Date Published: October 01, 2017
Publisher: International Union of Crystallography
Author(s): Claudia M. Wandtke, Matthias Weil, Jim Simpson, Birger Dittrich.
Aspherical atom refinement with conventional data sets is now possible for coordination compounds. As example structures, a number of pairs of published structures, where the element-type assignment of the metal was unclear, have been re-investigated. Identification of which structure is correct can be made from the deposited Bragg intensities alone.
Structure determination from single-crystal X-ray diffraction (XRD) has become a mature technique in recent decades (Spek, 2009 ▸). Thus, the number of crystal structures published each year has increased exponentially, as shown by the statistics of the Cambridge Structural Database (CSD; Groom et al., 2016 ▸), where most published structures are deposited. Very successful validation procedures concerning crystallographic information exist in the form of the automated checkCIF procedure (http://checkcif.iucr.org/), which relies on the program PLATON (Spek, 2003 ▸, 2009 ▸). However, assessing the chemical/physical correctness of a crystal structure remains challenging and ultimately requires human judgement. While missing or misplaced H atoms and incorrectly assigned atom types, in general, can often be identified already by specific indicators deduced from a structural model by checkCIF, problematic atom-type assignments for metal atoms are not easily recognized. Even possible fraud can sometimes be detected from an analysis and comparison of reflection data (Harrison et al., 2010 ▸; Zhong et al., 2010 ▸; Liu et al., 2010 ▸; IUCr Editorial Office, 2011a ▸,b ▸, 2012a ▸,b ▸)1. Other useful tools for structure validation rely on deposited structures and a statistical analysis of bonding. Here, deviations from known ranges of bond lengths that exceed a statistically significant threshold can be identified, e.g. with the program Mogul (Bruno et al., 2004 ▸, 2011 ▸). A more general discussion of structure validation (from the viewpoint of macromolecular structure determination) has been given by Dauter et al. (2014) ▸.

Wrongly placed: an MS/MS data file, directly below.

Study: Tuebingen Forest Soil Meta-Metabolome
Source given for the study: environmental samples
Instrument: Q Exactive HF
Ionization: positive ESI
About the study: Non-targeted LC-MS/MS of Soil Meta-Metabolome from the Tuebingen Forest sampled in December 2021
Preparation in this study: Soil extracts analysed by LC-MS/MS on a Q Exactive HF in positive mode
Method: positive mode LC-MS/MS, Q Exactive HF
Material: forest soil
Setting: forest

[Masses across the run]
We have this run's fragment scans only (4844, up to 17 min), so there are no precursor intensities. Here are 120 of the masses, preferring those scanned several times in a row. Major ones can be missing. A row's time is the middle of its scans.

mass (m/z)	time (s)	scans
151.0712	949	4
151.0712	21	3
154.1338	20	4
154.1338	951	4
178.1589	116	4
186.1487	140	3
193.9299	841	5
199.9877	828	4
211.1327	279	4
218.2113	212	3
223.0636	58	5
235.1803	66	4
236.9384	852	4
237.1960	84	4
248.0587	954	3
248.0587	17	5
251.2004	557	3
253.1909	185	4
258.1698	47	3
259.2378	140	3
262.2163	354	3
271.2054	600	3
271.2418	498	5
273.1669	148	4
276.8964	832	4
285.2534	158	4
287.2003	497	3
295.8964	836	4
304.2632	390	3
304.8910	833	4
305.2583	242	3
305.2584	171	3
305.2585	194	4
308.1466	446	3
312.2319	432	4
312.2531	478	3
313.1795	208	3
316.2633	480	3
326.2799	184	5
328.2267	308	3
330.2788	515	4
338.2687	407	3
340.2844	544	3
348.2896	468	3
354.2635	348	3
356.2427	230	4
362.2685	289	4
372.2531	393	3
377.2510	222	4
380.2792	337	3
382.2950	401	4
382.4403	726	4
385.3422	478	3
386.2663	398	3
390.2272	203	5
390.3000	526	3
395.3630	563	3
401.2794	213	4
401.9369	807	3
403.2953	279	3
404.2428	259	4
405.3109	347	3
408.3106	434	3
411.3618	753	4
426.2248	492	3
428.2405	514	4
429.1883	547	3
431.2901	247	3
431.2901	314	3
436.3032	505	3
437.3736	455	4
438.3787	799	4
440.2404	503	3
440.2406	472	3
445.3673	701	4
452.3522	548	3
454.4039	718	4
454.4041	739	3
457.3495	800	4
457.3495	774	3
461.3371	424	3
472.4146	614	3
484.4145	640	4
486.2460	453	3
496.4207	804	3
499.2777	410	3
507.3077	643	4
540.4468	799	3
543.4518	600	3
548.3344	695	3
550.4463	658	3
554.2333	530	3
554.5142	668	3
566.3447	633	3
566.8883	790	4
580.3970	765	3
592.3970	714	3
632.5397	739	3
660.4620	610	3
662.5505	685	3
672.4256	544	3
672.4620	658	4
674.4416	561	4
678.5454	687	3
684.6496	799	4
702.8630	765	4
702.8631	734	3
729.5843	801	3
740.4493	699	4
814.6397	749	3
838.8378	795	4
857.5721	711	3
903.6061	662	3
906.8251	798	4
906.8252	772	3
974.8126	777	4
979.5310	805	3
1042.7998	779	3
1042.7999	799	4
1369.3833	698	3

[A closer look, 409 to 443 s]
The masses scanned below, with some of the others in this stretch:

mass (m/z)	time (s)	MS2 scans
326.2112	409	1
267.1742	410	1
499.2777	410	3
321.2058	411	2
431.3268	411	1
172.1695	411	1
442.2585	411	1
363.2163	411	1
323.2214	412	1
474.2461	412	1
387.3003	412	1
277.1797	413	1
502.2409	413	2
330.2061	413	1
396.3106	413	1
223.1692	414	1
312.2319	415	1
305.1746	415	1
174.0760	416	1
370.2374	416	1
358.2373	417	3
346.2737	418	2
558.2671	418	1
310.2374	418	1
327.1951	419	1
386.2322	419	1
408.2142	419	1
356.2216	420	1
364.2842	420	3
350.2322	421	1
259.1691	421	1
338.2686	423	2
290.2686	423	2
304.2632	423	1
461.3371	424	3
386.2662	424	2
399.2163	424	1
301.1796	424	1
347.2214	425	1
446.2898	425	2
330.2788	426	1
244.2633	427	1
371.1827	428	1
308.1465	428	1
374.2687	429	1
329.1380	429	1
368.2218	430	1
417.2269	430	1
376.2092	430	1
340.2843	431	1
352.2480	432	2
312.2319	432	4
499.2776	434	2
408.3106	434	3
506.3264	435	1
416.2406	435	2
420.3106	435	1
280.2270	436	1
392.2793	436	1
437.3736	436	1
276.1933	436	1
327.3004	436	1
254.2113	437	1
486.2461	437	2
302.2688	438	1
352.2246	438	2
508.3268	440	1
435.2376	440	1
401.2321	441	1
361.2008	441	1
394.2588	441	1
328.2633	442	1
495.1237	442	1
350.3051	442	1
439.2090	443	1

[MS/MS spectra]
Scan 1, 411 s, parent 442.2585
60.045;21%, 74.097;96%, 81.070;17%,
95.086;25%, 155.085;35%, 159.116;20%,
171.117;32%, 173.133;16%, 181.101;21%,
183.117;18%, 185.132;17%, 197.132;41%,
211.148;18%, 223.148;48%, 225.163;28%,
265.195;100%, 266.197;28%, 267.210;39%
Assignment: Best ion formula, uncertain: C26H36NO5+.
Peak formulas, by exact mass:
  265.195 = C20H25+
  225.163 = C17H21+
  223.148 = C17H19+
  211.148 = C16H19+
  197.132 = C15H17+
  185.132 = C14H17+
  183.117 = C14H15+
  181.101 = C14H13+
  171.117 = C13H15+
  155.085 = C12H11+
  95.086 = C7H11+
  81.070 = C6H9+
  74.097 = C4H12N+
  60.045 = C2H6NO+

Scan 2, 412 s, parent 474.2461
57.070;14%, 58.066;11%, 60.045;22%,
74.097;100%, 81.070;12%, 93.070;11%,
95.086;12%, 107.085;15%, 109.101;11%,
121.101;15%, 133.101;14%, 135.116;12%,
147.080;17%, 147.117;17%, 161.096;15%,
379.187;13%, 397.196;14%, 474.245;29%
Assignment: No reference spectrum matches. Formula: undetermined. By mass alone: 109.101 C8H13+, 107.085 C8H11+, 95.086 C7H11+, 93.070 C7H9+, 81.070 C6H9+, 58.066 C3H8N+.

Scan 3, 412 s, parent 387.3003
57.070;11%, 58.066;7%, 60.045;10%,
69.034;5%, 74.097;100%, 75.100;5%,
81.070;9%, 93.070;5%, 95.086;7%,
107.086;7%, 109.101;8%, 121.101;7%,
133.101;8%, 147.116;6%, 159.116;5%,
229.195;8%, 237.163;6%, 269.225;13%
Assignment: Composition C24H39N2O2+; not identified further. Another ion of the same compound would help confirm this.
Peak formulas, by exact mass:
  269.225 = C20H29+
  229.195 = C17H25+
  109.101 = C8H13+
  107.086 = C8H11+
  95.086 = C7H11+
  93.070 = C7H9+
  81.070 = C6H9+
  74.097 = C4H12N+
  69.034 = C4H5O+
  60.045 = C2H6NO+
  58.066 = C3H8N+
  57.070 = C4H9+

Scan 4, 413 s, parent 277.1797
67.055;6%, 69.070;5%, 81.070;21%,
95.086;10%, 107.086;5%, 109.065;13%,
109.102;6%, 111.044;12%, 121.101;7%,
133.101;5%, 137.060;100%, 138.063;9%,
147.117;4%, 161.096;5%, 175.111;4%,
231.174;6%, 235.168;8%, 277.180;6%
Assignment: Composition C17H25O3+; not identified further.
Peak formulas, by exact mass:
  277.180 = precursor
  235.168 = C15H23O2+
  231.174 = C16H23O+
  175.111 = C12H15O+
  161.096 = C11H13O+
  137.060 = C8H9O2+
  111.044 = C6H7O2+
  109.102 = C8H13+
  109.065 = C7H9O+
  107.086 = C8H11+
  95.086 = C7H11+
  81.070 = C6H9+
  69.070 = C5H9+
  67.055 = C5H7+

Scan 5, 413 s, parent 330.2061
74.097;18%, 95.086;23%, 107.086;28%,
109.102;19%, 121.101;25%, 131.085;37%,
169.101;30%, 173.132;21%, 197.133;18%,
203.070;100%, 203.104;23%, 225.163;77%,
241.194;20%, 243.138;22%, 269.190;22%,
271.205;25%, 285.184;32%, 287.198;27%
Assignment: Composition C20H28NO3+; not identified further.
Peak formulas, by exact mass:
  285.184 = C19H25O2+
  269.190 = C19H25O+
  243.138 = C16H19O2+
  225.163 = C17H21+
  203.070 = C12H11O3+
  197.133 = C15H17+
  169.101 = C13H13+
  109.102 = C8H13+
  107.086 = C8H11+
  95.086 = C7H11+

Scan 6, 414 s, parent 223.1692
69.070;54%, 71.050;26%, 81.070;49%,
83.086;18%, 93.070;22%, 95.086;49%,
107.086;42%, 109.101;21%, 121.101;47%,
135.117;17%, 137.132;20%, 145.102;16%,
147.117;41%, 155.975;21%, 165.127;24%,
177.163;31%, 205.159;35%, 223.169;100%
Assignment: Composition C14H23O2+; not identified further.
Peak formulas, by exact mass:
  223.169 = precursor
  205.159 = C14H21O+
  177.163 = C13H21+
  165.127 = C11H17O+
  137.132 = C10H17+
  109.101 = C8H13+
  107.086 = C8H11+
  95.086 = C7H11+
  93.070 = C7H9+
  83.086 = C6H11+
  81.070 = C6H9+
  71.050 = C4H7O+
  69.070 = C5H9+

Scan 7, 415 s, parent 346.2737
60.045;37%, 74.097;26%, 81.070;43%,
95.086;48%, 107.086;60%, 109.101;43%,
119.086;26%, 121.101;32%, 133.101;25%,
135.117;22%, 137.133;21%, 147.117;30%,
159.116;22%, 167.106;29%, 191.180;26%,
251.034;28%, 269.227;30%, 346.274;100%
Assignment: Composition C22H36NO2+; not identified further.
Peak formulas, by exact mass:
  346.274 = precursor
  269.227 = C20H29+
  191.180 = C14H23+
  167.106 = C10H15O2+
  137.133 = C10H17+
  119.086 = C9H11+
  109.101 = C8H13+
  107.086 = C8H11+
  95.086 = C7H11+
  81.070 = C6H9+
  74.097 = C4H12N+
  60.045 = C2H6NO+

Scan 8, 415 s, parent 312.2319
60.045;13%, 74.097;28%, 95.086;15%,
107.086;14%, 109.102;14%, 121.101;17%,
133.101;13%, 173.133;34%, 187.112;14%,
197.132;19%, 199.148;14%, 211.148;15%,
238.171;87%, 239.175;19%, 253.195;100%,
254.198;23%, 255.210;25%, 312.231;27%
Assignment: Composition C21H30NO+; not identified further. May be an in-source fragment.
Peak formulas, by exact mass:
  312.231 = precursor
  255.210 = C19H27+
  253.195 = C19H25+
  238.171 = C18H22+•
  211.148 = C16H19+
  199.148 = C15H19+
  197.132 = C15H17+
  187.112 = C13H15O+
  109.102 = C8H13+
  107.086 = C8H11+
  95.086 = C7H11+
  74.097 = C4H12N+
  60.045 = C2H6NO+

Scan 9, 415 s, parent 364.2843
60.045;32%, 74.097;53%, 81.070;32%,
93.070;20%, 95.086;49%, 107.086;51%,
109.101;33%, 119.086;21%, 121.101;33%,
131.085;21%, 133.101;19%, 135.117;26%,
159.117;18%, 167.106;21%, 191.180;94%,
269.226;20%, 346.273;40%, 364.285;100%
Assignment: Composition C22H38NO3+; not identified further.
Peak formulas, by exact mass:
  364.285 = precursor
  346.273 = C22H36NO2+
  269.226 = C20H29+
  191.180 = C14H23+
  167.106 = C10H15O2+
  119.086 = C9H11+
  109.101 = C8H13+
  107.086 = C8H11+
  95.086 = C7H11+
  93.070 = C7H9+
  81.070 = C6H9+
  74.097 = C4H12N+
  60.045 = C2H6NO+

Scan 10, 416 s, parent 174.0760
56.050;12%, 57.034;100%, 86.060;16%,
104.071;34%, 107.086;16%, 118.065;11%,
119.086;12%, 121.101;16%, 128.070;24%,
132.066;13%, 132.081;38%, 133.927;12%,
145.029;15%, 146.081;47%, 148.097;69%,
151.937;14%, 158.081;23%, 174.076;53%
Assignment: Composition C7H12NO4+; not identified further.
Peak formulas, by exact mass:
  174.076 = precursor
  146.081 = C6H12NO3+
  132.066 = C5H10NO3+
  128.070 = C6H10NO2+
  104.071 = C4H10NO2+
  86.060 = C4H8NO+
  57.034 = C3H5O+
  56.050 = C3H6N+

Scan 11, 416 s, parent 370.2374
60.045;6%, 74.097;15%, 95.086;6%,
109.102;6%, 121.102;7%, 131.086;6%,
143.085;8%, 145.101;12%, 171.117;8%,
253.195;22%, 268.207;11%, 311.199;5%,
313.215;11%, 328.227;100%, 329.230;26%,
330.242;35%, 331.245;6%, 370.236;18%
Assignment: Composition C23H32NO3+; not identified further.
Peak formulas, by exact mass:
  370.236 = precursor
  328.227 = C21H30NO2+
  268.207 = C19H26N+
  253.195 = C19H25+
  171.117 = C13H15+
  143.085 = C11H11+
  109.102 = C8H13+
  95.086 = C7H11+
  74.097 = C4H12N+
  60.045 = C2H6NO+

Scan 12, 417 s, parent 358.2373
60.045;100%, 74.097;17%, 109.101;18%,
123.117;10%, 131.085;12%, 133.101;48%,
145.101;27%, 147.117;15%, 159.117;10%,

Four of the 11 cases studied are discussed as examples here, while the other structures are discussed in a similar way in the supporting information and included in the overview at the end of this section.
Aspherical-atom refinement with conventional data sets is now possible for coordination compounds. New model compounds and those already present in the invariom database have been geometry-optimized using the Minnesota density functional M06, in combination with Ahlrichs’ def2TZVP all-electron basis set, increasing the range to include all elements up to bromine (krypton). This method/basis set combination has been used successfully for a series of compounds containing 3d transition metals and permits the treatment of all the elements present at the same level of theory. To highlight current progress, we have re-investigated a number of pairs of published structures, where the element-type assignment of the metal was unclear, and where duplicates were published based on the same sets of X-ray data or with different data sets but the same unit-cell parameters. We show that aspherical scattering factors permit identification of the correct structure without any further chemical or spectroscopic evidence using the originally deposited diffraction data. These data were usually of conventional resolution (d ≤ 0.84 Å) and measured at room temperature. An interesting aspect is that distinguishing the 3d metal atoms did not usually require the modelling of the asphericity of the metal atom itself.
References cited in the supporting information include: El Haouzi et al. (1996 ▸), Frisch et al. (2013 ▸), Hollemann et al. (2007 ▸), Hübschle et al. (2007 ▸), Kitajima et al. (1990 ▸), Müller et al. (2006 ▸) and Sheldrick et al. (2015a ▸).